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Response inhibition is associated with white matter microstructure in children

Publikation: Bidrag til tidsskriftTidsskriftartikelForskningfagfællebedømt

Standard

Response inhibition is associated with white matter microstructure in children. / Madsen, Kathrine Skak; Baaré, William F C; Vestergaard, Martin; Skimminge, Arnold; Ejersbo, Lisser Rye; Ramsøy, Thomas Z; Gerlach, Christian; Akeson, Per; Paulson, Olaf B; Jernigan, Terry L; Madsen, Kathrine Skak; Baaré, William Frans Christian; Gøtzsche, Martin Vestergaard; Skimminge, Arnold Jesper Møller; Ejersbo, Lisser Rye; Ramsøy, Thomas; Gerlach, Christian; Åkeson, Per; Paulson, Olaf B; Jernigan, Terry L.

I: Neuropsychologia, Bind 48, Nr. 4, 01.03.2010, s. 854-62.

Publikation: Bidrag til tidsskriftTidsskriftartikelForskningfagfællebedømt

Harvard

Madsen, KS, Baaré, WFC, Vestergaard, M, Skimminge, A, Ejersbo, LR, Ramsøy, TZ, Gerlach, C, Akeson, P, Paulson, OB, Jernigan, TL, Madsen, KS, Baaré, WFC, Gøtzsche, MV, Skimminge, AJM, Ejersbo, LR, Ramsøy, T, Gerlach, C, Åkeson, P, Paulson, OB & Jernigan, TL 2010, 'Response inhibition is associated with white matter microstructure in children', Neuropsychologia, bind 48, nr. 4, s. 854-62. https://doi.org/10.1016/j.neuropsychologia.2009.11.001, https://doi.org/10.1016/j.neuropsychologia.2009.11.001

APA

Madsen, K. S., Baaré, W. F. C., Vestergaard, M., Skimminge, A., Ejersbo, L. R., Ramsøy, T. Z., Gerlach, C., Akeson, P., Paulson, O. B., Jernigan, T. L., Madsen, K. S., Baaré, W. F. C., Gøtzsche, M. V., Skimminge, A. J. M., Ejersbo, L. R., Ramsøy, T., Gerlach, C., Åkeson, P., Paulson, O. B., & Jernigan, T. L. (2010). Response inhibition is associated with white matter microstructure in children. Neuropsychologia, 48(4), 854-62. https://doi.org/10.1016/j.neuropsychologia.2009.11.001, https://doi.org/10.1016/j.neuropsychologia.2009.11.001

Vancouver

Madsen KS, Baaré WFC, Vestergaard M, Skimminge A, Ejersbo LR, Ramsøy TZ o.a. Response inhibition is associated with white matter microstructure in children. Neuropsychologia. 2010 mar 1;48(4):854-62. https://doi.org/10.1016/j.neuropsychologia.2009.11.001, https://doi.org/10.1016/j.neuropsychologia.2009.11.001

Author

Madsen, Kathrine Skak ; Baaré, William F C ; Vestergaard, Martin ; Skimminge, Arnold ; Ejersbo, Lisser Rye ; Ramsøy, Thomas Z ; Gerlach, Christian ; Akeson, Per ; Paulson, Olaf B ; Jernigan, Terry L ; Madsen, Kathrine Skak ; Baaré, William Frans Christian ; Gøtzsche, Martin Vestergaard ; Skimminge, Arnold Jesper Møller ; Ejersbo, Lisser Rye ; Ramsøy, Thomas ; Gerlach, Christian ; Åkeson, Per ; Paulson, Olaf B ; Jernigan, Terry L. / Response inhibition is associated with white matter microstructure in children. I: Neuropsychologia. 2010 ; Bind 48, Nr. 4. s. 854-62.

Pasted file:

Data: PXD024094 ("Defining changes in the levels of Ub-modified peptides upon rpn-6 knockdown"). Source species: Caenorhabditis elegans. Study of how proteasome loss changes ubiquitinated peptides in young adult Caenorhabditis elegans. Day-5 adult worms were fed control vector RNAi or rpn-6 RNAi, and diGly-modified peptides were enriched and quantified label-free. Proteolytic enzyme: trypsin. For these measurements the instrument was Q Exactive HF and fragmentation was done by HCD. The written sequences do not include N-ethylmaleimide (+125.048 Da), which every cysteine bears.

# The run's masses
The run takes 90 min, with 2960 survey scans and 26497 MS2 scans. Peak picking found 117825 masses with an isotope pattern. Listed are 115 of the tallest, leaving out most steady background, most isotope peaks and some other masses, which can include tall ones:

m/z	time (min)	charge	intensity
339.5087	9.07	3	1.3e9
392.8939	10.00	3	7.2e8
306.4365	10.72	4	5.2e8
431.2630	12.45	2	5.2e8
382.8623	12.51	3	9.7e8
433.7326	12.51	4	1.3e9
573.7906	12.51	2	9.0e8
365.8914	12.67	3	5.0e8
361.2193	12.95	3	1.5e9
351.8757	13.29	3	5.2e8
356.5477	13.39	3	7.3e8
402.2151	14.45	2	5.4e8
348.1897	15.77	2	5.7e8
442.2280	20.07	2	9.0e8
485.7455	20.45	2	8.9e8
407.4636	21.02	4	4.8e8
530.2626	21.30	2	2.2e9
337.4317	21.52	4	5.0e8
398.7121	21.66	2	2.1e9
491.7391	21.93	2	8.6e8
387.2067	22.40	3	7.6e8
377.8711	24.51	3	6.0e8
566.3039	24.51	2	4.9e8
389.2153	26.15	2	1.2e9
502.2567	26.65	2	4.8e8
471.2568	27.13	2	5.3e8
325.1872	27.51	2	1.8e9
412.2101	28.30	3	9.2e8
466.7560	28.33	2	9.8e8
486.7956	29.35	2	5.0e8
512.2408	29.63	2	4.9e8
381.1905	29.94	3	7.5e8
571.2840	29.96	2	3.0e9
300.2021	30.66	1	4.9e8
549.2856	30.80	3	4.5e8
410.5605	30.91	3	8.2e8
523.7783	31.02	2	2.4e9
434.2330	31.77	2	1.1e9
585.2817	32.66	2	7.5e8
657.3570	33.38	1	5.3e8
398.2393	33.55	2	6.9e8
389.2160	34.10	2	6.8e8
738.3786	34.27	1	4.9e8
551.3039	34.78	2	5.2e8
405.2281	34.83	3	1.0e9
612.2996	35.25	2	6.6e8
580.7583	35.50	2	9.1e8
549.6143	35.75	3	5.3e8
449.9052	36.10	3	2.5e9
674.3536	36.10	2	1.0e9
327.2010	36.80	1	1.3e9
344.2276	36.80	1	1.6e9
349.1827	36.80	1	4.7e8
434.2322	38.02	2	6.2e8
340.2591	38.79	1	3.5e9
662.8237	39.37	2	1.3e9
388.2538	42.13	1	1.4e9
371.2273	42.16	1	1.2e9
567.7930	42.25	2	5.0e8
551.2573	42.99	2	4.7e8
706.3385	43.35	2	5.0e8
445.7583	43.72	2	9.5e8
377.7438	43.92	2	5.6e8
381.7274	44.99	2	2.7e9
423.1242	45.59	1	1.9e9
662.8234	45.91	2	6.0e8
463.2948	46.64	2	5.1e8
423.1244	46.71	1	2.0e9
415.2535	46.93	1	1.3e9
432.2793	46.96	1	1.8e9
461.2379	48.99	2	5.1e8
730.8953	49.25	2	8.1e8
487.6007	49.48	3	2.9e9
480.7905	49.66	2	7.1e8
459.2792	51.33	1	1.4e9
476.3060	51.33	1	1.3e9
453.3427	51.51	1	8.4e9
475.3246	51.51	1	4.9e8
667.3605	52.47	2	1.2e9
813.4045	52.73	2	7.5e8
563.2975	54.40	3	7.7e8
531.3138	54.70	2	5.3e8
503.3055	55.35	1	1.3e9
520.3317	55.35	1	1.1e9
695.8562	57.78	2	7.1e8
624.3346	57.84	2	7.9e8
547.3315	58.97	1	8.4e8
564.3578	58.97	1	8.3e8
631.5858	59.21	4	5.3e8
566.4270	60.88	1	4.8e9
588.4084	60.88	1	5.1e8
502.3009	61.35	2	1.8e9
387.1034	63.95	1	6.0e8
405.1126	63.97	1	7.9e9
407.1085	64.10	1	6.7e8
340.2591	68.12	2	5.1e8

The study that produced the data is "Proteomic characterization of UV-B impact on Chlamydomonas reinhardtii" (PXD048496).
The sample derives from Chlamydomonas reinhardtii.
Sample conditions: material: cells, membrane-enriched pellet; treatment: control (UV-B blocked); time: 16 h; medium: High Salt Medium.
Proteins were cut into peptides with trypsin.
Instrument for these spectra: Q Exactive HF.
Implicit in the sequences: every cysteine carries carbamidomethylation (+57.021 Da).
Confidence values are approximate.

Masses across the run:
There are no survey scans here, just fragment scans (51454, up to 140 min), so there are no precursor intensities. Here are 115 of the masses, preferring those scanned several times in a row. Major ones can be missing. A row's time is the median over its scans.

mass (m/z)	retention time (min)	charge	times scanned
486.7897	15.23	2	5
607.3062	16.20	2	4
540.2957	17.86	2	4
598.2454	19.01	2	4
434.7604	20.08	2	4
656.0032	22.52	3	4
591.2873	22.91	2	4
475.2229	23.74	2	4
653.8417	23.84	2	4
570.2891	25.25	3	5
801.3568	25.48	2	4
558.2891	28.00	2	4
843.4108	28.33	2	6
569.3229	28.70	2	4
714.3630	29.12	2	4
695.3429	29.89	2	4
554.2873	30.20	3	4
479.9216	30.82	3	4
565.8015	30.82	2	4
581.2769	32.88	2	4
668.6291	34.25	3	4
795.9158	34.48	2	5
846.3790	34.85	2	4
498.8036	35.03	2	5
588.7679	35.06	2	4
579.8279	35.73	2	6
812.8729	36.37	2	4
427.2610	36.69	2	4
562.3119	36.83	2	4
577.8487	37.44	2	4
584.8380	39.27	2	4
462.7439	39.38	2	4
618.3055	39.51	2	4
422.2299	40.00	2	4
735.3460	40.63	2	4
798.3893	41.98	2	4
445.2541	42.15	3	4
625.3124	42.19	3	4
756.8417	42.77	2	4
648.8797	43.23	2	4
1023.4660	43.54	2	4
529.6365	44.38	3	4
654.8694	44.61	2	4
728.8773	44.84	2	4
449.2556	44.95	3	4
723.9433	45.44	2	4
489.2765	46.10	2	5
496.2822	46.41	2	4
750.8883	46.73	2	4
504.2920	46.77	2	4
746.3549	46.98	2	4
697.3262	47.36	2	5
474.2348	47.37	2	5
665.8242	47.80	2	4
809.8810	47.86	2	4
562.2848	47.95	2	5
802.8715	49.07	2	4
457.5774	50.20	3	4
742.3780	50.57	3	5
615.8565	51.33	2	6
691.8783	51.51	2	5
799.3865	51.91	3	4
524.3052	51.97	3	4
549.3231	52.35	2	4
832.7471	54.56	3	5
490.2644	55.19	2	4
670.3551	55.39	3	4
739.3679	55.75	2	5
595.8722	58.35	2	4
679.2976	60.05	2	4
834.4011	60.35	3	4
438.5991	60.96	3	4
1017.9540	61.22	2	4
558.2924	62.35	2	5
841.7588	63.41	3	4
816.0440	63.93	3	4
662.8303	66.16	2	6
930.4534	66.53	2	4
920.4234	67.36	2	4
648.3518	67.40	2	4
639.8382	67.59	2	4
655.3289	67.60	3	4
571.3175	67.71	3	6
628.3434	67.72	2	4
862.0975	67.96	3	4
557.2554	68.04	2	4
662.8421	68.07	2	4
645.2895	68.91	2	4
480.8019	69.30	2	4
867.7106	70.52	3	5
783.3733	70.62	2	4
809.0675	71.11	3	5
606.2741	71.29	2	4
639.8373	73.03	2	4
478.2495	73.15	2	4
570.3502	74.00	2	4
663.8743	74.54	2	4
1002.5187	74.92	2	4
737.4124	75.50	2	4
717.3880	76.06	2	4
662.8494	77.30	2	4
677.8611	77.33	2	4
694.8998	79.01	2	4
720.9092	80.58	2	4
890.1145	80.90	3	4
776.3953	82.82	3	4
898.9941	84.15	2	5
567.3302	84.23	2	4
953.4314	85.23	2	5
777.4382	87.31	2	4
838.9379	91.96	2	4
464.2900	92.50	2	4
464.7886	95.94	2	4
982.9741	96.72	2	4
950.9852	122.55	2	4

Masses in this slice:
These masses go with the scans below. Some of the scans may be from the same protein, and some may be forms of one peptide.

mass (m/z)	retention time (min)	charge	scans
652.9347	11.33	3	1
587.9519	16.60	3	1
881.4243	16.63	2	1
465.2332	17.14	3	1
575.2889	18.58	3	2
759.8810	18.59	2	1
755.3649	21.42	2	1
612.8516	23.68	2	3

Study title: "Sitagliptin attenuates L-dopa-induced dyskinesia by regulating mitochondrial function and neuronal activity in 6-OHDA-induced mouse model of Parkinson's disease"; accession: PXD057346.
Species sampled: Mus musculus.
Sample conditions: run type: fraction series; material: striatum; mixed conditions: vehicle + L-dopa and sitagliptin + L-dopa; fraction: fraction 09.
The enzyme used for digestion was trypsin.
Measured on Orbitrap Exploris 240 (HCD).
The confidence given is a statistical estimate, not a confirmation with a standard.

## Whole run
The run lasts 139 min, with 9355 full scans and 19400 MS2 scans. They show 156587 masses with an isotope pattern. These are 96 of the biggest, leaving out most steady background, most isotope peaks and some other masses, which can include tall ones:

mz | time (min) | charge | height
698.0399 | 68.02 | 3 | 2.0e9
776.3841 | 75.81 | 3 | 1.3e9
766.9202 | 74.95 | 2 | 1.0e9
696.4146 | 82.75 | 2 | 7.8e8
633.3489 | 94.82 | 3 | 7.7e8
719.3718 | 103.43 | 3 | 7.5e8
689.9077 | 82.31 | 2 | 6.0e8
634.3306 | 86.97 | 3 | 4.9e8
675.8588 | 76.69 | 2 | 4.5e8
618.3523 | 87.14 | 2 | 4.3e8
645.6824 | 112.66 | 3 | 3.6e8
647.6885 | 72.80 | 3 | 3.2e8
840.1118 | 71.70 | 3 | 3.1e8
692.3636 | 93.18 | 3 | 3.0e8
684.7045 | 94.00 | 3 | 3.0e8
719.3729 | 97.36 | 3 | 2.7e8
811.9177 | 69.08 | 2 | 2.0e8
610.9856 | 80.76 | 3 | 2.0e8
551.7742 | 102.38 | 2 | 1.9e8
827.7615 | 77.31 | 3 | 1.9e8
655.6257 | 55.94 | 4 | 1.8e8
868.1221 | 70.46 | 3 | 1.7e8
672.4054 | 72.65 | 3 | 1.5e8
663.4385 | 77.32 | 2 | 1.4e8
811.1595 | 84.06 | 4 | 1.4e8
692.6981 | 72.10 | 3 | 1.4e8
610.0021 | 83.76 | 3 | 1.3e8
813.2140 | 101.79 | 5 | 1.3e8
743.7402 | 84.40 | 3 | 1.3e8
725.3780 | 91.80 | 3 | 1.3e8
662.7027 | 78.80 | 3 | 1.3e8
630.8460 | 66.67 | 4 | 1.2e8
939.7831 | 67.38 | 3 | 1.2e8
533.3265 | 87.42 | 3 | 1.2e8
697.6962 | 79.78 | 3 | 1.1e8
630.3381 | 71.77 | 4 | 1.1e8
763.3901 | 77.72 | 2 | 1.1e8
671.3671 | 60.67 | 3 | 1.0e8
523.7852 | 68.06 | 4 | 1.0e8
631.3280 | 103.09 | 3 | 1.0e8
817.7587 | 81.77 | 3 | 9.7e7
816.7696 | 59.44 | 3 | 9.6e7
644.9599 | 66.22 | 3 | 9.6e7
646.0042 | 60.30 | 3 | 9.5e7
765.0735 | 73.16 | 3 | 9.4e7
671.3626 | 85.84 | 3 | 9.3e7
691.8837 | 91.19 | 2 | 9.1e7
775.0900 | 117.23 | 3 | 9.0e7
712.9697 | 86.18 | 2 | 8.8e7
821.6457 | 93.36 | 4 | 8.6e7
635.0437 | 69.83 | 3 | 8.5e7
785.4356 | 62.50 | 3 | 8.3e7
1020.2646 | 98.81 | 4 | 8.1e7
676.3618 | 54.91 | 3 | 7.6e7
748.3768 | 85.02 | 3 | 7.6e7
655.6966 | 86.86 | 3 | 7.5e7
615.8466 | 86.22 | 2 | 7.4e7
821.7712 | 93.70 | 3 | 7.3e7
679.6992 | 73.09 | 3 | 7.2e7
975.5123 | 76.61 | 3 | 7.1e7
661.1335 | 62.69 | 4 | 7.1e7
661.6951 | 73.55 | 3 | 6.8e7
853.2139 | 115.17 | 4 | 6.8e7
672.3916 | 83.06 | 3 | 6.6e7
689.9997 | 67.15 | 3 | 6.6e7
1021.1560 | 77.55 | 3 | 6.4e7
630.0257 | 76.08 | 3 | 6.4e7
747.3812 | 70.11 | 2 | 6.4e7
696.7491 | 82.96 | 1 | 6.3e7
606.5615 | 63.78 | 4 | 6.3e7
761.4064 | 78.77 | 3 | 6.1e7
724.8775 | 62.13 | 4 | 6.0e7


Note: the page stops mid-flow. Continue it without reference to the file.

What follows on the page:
Bibtex

@article{f637e8f0aac611df928f000ea68e967b,
title = "Response inhibition is associated with white matter microstructure in children",
abstract = "Cognitive control of thoughts, actions and emotions is important for normal behaviour and the development of such control continues throughout childhood and adolescence. Several lines of evidence suggest that response inhibition is primarily mediated by a right-lateralized network involving inferior frontal gyrus (IFG), presupplementary motor cortex (preSMA), and subthalamic nucleus. Though the brain's fibre tracts are known to develop during childhood, little is known about how fibre tract development within this network relates to developing behavioural control. Here we examined the relationship between response inhibition, as measured with the stop-signal task, and indices of regional white matter microstructure in typically-developing children. We hypothesized that better response inhibition performance would be associated with higher fractional anisotropy (FA) in fibre tracts within right IFG and preSMA after controlling for age. Mean FA and diffusivity values were extracted from right and left IFG and preSMA. As hypothesized, faster response inhibition was significantly associated with higher FA and lower perpendicular diffusivity in both the right IFG and the right preSMA, possibly reflecting faster speed of neural conduction within more densely packed or better myelinated fibre tracts. Moreover, both of these effects remained significant after controlling for age and whole brain estimates of these DTI parameters. Interestingly, right IFG and preSMA FA contributed additively to the prediction of performance variability. Observed associations may be related to variation in phase of maturation, to activity-dependent alterations in the network subserving response inhibition, or to stable individual differences in underlying neural system connectivity.",
author = "Madsen, {Kathrine Skak} and Baar{\'e}, {William F C} and Martin Vestergaard and Arnold Skimminge and Ejersbo, {Lisser Rye} and Rams{\o}y, {Thomas Z} and Christian Gerlach and Per Akeson and Paulson, {Olaf B} and Jernigan, {Terry L} and Madsen, {Kathrine Skak} and Baar{\'e}, {William Frans Christian} and G{\o}tzsche, {Martin Vestergaard} and Skimminge, {Arnold Jesper M{\o}ller} and Ejersbo, {Lisser Rye} and Thomas Rams{\o}y and Christian Gerlach and Per {\AA}keson and Paulson, {Olaf B} and Jernigan, {Terry L}",